Oh, and Innocent Abroad, the combination of Blair himself making misleading statements to the press, and the sheer scale of the systemic failings found by both the court and the IPCC make this very much an instance where the chief must carry the can.

“But is it a resignation issue? Occasionally, police cars run over innocent people; people die in custody for want of proper medical care, but we don’t jump up and down demanding Chief Constables’ heads on those occasions – where’s the difference between that and the De Menezes case?”

It isn’t the fact that the police shot an innocent man in stressful circumstances, bad as that is. It is the fact that rather than face the problems present in their operational procedures that day, they tried to change the story to excuse their manifest flaws. They tried to cover it up:

If the police attempt a cover up over something as important as this, that calls into question whether they can be trusted to protect us at all.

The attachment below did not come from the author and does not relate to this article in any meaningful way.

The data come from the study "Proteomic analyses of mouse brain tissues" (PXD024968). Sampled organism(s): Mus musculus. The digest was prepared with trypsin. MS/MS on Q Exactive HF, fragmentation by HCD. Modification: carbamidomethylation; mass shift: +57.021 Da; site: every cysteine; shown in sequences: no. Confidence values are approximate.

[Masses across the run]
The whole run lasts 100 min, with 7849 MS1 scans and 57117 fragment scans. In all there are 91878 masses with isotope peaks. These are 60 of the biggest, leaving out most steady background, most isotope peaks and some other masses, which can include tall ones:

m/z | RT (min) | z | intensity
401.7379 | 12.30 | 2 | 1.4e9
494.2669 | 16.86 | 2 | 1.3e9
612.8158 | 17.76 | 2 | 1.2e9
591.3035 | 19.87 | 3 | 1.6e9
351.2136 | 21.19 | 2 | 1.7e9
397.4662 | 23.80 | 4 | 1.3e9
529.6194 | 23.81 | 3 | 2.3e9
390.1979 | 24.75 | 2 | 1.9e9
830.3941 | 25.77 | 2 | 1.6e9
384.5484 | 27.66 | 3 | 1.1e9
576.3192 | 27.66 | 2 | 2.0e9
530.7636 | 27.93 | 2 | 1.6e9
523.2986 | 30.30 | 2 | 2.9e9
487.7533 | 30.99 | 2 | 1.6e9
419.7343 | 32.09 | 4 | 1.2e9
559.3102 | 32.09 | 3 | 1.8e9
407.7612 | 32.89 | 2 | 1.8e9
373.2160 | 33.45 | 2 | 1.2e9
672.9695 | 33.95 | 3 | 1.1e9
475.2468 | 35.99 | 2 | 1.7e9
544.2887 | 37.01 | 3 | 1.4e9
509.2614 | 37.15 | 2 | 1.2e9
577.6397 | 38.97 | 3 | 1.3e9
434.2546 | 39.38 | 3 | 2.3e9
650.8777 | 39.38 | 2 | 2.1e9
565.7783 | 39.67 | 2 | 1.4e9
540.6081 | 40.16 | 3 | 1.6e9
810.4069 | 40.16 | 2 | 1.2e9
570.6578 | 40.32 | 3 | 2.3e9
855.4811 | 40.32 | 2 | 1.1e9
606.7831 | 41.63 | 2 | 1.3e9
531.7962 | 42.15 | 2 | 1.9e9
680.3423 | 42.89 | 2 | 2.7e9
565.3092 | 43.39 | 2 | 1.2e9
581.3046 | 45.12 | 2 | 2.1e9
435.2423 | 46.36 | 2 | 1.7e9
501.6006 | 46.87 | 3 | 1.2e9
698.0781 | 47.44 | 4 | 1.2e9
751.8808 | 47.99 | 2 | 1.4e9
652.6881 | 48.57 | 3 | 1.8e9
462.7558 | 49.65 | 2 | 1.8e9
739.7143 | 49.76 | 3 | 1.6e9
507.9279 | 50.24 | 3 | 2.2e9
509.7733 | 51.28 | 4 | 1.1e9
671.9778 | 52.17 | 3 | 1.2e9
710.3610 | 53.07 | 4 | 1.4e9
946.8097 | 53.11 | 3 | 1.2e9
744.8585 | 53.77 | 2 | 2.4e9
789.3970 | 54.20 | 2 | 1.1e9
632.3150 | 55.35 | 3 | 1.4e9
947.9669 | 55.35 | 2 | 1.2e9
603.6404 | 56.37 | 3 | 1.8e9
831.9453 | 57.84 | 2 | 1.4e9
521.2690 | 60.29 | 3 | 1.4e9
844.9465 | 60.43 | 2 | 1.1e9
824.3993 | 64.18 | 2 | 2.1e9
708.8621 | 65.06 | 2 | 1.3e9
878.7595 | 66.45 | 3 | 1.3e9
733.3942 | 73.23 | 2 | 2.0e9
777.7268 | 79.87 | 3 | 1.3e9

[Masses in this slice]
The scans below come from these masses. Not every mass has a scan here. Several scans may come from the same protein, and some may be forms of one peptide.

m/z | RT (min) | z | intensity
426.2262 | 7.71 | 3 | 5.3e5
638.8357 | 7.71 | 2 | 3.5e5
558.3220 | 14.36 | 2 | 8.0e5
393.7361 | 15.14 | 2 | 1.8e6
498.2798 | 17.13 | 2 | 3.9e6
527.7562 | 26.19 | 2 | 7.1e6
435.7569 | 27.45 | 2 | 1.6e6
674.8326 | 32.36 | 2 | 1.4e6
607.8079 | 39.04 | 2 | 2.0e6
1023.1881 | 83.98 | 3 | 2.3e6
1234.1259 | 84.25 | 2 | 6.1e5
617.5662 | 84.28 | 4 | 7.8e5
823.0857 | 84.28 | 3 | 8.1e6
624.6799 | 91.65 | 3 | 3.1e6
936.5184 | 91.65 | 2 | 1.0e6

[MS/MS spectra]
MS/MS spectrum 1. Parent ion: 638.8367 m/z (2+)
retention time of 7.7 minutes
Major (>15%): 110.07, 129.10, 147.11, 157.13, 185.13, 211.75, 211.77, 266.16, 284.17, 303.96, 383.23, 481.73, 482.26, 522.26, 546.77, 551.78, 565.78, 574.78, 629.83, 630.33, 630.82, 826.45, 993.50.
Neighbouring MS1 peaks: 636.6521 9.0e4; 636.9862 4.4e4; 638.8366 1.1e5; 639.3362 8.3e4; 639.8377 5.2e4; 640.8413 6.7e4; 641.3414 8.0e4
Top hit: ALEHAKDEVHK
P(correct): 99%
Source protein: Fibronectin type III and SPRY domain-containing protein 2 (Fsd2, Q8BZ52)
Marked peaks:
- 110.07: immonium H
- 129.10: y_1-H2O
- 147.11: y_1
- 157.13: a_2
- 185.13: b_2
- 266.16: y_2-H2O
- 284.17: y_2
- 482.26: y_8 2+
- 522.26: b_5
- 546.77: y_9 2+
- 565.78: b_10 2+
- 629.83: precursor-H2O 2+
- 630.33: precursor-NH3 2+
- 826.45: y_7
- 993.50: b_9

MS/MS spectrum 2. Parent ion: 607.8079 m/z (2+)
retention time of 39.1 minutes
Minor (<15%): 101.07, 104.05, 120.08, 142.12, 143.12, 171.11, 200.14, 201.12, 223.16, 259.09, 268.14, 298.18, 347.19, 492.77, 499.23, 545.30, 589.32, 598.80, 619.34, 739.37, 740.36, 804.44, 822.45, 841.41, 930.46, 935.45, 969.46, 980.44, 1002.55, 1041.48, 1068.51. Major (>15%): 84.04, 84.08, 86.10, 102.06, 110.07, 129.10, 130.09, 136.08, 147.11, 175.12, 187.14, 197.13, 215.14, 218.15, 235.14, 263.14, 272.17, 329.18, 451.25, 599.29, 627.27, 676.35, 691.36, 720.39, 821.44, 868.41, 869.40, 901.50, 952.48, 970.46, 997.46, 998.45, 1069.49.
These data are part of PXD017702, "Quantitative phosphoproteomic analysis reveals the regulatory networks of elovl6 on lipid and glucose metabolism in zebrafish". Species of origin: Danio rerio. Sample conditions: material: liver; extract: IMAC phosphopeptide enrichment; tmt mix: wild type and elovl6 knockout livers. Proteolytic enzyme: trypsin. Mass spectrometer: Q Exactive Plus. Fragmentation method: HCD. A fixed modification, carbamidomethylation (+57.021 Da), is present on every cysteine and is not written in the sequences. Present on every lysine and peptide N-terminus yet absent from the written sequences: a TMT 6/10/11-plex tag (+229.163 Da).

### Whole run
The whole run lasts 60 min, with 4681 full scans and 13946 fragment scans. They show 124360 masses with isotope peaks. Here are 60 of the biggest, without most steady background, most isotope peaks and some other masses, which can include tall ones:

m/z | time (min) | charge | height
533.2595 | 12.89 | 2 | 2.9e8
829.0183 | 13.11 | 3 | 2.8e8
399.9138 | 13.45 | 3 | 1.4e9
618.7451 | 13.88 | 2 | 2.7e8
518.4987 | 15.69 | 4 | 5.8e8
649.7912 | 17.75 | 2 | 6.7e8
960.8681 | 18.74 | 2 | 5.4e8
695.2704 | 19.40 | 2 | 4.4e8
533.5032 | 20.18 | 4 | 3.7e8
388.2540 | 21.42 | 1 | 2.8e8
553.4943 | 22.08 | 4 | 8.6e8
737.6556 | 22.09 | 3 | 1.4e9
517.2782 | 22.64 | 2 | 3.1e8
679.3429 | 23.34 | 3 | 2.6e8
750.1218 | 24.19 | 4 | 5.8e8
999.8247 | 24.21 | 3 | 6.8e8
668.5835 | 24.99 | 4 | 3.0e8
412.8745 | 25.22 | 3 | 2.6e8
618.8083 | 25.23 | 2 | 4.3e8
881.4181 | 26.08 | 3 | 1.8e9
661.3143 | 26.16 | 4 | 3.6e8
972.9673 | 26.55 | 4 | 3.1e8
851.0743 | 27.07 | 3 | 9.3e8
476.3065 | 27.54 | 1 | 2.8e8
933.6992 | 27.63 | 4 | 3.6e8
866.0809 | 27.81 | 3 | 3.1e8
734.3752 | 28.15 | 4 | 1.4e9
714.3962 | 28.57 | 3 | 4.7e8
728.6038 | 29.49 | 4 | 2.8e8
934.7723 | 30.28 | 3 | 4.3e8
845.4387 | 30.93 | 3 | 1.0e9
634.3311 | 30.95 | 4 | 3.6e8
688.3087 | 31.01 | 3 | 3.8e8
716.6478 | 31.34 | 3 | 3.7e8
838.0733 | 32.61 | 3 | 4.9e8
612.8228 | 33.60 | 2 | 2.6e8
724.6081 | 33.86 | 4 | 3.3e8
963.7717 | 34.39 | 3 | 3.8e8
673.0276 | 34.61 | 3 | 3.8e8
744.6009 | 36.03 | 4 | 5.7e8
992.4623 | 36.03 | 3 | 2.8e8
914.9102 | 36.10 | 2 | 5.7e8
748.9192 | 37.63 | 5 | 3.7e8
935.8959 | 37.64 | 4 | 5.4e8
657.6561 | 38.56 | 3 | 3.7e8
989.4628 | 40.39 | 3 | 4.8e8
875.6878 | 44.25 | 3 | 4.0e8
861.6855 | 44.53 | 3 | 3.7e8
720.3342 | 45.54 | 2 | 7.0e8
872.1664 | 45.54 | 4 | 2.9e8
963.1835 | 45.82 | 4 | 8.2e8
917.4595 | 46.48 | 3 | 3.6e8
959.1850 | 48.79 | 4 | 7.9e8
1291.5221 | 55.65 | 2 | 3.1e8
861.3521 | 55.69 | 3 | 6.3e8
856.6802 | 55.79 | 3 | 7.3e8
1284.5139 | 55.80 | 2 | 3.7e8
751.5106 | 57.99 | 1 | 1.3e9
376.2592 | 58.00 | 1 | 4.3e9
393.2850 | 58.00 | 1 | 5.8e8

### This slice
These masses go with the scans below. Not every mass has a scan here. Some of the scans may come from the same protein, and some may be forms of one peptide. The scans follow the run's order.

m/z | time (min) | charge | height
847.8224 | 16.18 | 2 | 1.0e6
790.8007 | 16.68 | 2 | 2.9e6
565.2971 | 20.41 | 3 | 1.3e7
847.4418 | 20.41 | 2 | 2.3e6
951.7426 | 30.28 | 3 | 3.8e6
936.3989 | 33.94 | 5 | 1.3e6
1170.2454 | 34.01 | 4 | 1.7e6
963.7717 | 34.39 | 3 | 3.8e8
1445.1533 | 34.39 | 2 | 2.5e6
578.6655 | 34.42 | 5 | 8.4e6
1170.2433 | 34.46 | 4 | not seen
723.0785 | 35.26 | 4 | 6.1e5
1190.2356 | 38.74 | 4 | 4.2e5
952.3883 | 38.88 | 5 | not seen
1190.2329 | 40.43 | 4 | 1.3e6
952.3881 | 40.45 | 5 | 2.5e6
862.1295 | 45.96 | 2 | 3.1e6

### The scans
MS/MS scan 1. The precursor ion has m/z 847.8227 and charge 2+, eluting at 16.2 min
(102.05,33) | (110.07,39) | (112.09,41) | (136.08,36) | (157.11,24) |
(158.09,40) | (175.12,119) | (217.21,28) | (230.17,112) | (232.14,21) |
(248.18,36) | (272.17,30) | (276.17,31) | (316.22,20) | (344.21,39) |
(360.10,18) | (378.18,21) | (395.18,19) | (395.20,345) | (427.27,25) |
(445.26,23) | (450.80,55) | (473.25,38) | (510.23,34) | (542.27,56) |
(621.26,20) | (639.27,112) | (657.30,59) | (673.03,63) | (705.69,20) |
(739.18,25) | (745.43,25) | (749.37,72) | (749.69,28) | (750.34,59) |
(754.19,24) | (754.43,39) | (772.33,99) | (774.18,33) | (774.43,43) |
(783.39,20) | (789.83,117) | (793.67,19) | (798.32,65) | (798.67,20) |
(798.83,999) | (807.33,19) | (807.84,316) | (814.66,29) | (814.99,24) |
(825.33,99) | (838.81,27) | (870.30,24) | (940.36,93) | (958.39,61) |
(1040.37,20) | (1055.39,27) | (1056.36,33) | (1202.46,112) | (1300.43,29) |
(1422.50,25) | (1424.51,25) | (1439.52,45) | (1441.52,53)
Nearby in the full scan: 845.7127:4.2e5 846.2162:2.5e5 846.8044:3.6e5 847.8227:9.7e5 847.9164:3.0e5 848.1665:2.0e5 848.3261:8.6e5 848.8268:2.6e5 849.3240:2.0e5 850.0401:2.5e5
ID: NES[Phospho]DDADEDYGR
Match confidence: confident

One of the things I find hard to understand is the consensus that’s emerged that the officers at the scene were entirely blameless. We’re continually invited to sympathise with them as frontline staff doing a difficult job, as if somehow they were village plod or community wardens operating well out of their depth, instead of the highly-trained ultraspecialist professional crisis-handlers they usually purport to be.

We expect – no, we NEED – armed antiterrorist police to be able to remain calm under extreme pressure, to make snap judgements on the basis of their own observations and act accordingly. Particularly when communications have broken down, it’s imperative that they can exercise their own judgement as to who is and is not a valid target, rather than just being taken over by a red-misted desire to execute the last order given.